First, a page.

Did the government meet with any resistance when the pay gap regulations were proposed?
Yes, without a doubt there was quite a bit of concern and apprehension from employers and their representative bodies. To address this we established a Gender Pay Gap Business Reference Group with a wide range of employers and organisations plus we conducted two public consultations and did loads of outreach events so that we could listen and learn from each other. Working in partnership and collaboration meant that we could address employers concerns and deliver sensible and workable regulations and guidance.
Last year was the first year that companies over 250 staff had to report, did all companies report on time?
Quite amazingly, there was 100 per cent compliance to the regulations in 2018, the first year of reporting. All 10,500 employers within scope – that’s those with 250 employees published their data. However, 1500 published late and the Equality and Human Rights Commission (the regulator) had to be chased. Really interesting I was pleased to see a few hundred employers under the 250 threshold published too. I expect they thought publishing would help to attract and retain talented female employees through a very public commitment.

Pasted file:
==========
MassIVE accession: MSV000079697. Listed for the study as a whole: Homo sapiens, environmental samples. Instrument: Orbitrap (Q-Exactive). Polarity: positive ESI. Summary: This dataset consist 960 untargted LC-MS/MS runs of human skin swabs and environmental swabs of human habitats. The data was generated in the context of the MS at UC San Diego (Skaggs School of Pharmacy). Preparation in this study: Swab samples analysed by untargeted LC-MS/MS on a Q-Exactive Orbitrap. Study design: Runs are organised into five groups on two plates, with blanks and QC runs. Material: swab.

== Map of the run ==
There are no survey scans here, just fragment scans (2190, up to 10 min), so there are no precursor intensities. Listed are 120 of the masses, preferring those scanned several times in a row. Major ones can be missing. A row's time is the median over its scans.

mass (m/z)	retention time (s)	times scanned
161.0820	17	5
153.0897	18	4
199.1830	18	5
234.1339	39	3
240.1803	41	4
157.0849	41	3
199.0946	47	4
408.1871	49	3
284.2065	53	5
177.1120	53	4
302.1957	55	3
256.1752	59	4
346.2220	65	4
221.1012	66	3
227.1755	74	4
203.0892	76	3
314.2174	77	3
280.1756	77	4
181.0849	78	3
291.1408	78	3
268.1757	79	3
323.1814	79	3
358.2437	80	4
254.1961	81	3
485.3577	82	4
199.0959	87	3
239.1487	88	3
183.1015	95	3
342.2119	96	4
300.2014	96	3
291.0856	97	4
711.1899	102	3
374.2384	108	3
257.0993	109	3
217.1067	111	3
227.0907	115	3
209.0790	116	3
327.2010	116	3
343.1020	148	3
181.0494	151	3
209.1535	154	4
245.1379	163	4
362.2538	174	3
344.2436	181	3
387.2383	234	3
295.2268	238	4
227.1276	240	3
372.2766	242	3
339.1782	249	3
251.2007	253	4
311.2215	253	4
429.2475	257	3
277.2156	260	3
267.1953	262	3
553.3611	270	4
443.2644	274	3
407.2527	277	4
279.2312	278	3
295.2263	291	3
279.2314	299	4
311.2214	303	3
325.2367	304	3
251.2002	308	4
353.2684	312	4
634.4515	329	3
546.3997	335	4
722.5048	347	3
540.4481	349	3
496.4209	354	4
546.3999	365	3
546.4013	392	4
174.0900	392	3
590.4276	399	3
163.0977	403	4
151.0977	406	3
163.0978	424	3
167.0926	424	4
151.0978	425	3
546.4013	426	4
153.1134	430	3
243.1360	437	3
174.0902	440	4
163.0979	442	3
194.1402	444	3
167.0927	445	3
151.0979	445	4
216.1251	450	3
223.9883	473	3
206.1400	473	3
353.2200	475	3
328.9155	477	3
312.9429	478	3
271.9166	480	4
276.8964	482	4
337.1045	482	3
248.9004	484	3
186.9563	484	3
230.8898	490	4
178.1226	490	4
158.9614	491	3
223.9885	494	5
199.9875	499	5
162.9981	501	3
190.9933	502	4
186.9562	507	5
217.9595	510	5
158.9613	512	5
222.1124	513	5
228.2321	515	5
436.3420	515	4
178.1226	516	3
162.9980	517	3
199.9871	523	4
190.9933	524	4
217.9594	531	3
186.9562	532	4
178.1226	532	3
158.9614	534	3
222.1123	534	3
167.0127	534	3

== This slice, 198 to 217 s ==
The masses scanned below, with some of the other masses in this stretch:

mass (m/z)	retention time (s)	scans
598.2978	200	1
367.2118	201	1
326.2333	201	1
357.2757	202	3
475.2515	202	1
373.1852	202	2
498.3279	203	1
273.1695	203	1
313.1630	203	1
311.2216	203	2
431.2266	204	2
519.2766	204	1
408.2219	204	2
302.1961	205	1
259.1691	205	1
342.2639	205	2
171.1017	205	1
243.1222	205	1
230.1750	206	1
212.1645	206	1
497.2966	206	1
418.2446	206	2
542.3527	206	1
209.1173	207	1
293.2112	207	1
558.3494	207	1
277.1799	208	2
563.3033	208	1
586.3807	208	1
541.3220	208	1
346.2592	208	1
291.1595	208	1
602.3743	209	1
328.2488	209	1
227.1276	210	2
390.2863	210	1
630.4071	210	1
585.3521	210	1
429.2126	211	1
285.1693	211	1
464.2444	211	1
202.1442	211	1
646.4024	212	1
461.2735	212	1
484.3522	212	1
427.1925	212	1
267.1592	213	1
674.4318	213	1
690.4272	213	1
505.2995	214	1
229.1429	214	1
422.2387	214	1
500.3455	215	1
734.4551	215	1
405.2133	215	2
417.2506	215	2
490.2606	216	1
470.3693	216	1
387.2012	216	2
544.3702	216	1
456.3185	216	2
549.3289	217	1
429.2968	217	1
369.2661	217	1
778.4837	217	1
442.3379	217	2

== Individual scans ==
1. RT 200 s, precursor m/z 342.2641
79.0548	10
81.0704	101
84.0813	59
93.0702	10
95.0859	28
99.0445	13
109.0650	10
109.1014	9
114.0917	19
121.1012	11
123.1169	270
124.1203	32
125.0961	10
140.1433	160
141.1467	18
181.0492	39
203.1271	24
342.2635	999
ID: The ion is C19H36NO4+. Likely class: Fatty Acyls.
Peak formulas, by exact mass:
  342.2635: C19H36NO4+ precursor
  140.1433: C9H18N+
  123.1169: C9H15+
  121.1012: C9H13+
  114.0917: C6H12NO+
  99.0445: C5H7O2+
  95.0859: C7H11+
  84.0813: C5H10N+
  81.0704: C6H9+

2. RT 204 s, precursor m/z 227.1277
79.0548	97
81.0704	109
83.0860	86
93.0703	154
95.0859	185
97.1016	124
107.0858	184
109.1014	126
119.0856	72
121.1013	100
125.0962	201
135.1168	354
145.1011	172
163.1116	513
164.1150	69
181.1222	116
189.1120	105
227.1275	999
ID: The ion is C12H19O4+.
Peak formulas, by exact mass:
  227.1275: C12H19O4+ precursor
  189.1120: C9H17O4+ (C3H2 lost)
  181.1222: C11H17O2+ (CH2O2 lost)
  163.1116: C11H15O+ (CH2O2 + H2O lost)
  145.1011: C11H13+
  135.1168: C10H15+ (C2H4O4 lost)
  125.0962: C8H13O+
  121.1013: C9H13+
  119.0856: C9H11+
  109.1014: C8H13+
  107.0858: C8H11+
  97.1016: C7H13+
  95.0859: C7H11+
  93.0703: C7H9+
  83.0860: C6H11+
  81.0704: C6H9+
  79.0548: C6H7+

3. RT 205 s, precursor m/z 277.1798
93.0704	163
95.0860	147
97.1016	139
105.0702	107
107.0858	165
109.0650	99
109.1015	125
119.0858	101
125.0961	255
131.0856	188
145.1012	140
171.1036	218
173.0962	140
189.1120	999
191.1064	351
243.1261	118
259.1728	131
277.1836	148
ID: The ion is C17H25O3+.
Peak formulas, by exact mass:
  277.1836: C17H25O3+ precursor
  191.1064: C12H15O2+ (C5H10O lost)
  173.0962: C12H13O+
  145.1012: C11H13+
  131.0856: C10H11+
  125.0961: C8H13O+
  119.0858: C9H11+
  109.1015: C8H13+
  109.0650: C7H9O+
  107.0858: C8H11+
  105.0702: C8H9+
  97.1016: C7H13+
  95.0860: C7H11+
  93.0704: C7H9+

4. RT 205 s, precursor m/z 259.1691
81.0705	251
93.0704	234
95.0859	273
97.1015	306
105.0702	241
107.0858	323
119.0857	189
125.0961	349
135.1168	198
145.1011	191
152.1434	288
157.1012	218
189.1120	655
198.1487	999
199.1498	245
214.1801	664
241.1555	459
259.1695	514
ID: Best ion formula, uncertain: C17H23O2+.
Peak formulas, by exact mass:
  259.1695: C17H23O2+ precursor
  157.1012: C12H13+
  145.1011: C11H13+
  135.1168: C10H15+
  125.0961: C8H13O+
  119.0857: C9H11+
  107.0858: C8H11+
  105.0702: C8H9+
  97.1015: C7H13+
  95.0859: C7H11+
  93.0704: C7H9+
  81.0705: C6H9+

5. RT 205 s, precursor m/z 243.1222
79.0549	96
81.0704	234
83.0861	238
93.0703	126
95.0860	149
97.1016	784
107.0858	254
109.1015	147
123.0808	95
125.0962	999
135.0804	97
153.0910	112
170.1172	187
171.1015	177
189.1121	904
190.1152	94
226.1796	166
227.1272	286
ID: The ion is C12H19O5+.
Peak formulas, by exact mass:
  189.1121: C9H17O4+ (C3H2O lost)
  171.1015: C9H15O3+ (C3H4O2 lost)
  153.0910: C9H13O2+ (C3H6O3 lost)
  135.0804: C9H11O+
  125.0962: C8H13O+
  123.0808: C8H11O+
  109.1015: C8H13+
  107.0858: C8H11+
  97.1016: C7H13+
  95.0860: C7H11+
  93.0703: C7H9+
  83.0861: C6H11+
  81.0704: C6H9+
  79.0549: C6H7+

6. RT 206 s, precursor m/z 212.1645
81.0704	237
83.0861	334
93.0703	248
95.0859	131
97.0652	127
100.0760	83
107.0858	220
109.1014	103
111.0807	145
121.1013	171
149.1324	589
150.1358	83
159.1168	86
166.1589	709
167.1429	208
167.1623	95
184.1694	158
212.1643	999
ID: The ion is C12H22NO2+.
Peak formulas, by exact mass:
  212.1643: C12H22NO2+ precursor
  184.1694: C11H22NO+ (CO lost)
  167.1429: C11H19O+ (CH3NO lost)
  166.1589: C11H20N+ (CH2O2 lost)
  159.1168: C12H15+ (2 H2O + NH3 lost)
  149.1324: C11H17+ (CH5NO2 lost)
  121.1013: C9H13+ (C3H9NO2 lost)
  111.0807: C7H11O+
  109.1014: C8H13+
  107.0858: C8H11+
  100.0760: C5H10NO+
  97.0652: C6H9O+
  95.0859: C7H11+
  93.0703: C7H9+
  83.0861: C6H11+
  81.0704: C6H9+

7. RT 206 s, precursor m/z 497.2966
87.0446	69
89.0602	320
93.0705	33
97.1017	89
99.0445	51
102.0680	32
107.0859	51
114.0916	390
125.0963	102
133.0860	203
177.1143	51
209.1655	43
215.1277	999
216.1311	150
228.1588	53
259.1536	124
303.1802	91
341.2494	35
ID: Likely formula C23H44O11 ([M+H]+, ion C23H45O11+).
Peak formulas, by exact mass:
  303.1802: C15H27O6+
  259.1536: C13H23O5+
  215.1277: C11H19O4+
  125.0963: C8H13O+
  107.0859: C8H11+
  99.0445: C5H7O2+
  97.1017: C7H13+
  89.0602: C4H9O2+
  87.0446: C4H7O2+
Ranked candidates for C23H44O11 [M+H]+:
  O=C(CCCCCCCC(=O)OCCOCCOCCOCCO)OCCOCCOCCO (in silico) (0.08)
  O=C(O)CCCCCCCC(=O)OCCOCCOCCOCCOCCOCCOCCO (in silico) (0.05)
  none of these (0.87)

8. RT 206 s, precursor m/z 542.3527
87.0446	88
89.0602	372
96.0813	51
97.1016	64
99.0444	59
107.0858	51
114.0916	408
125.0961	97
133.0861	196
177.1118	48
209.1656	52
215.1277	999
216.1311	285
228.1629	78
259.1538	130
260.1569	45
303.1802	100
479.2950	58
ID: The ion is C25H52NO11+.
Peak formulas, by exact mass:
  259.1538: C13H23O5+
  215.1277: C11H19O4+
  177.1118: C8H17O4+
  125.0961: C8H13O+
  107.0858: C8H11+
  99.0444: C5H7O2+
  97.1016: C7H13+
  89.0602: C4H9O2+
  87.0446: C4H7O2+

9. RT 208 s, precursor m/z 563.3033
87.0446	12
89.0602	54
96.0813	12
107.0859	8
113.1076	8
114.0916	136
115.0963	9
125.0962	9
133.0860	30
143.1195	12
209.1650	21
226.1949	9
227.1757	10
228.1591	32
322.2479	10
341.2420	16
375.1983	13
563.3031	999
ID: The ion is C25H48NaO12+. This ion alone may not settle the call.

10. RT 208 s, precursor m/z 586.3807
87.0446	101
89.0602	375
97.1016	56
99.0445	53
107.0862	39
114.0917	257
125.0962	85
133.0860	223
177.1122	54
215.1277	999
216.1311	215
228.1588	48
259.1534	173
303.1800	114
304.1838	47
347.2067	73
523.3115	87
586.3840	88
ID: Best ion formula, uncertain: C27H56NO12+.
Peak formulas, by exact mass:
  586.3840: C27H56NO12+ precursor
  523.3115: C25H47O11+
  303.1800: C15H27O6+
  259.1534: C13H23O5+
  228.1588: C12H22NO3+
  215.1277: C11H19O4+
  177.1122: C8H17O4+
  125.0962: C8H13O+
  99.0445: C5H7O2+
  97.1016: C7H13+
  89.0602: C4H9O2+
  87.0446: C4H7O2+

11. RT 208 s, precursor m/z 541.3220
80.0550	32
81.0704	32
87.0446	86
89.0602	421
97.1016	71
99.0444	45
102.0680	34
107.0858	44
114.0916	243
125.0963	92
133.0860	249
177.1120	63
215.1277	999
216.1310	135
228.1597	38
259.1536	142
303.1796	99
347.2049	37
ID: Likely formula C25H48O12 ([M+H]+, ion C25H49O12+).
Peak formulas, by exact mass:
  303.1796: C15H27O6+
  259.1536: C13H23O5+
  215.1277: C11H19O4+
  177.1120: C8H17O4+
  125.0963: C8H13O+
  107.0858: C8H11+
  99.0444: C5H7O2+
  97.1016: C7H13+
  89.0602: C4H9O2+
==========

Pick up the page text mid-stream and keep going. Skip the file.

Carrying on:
What were your observations when companies first reported in 2018?
The regulations cover all large employers (10,500+) that’s 50 per cent of the UK’s workforce and reporting with at a snail’s pace to begin with. However, it took off like a rocket as the deadlines were approaching. I can honestly say it went better than I thought it would. I think a lot was due to the intense media pressure on employers many of who did not want the reputational risks or damage to their brand by not reporting. Also lets not forget that 2018 was a pretty amazing year for women’s rights what with the #Meto campaign, the President Club scandal and of course the 100th Anniversary when (some) women first finally won the vote. All this added to the momentum.
2019 is the second year for pay gap reporting, are you expecting to see any improvement? If not, why?
Looking at the data so far some employers have made progress and others not. It will take a few years for the trends to appear and for good practice to kick in.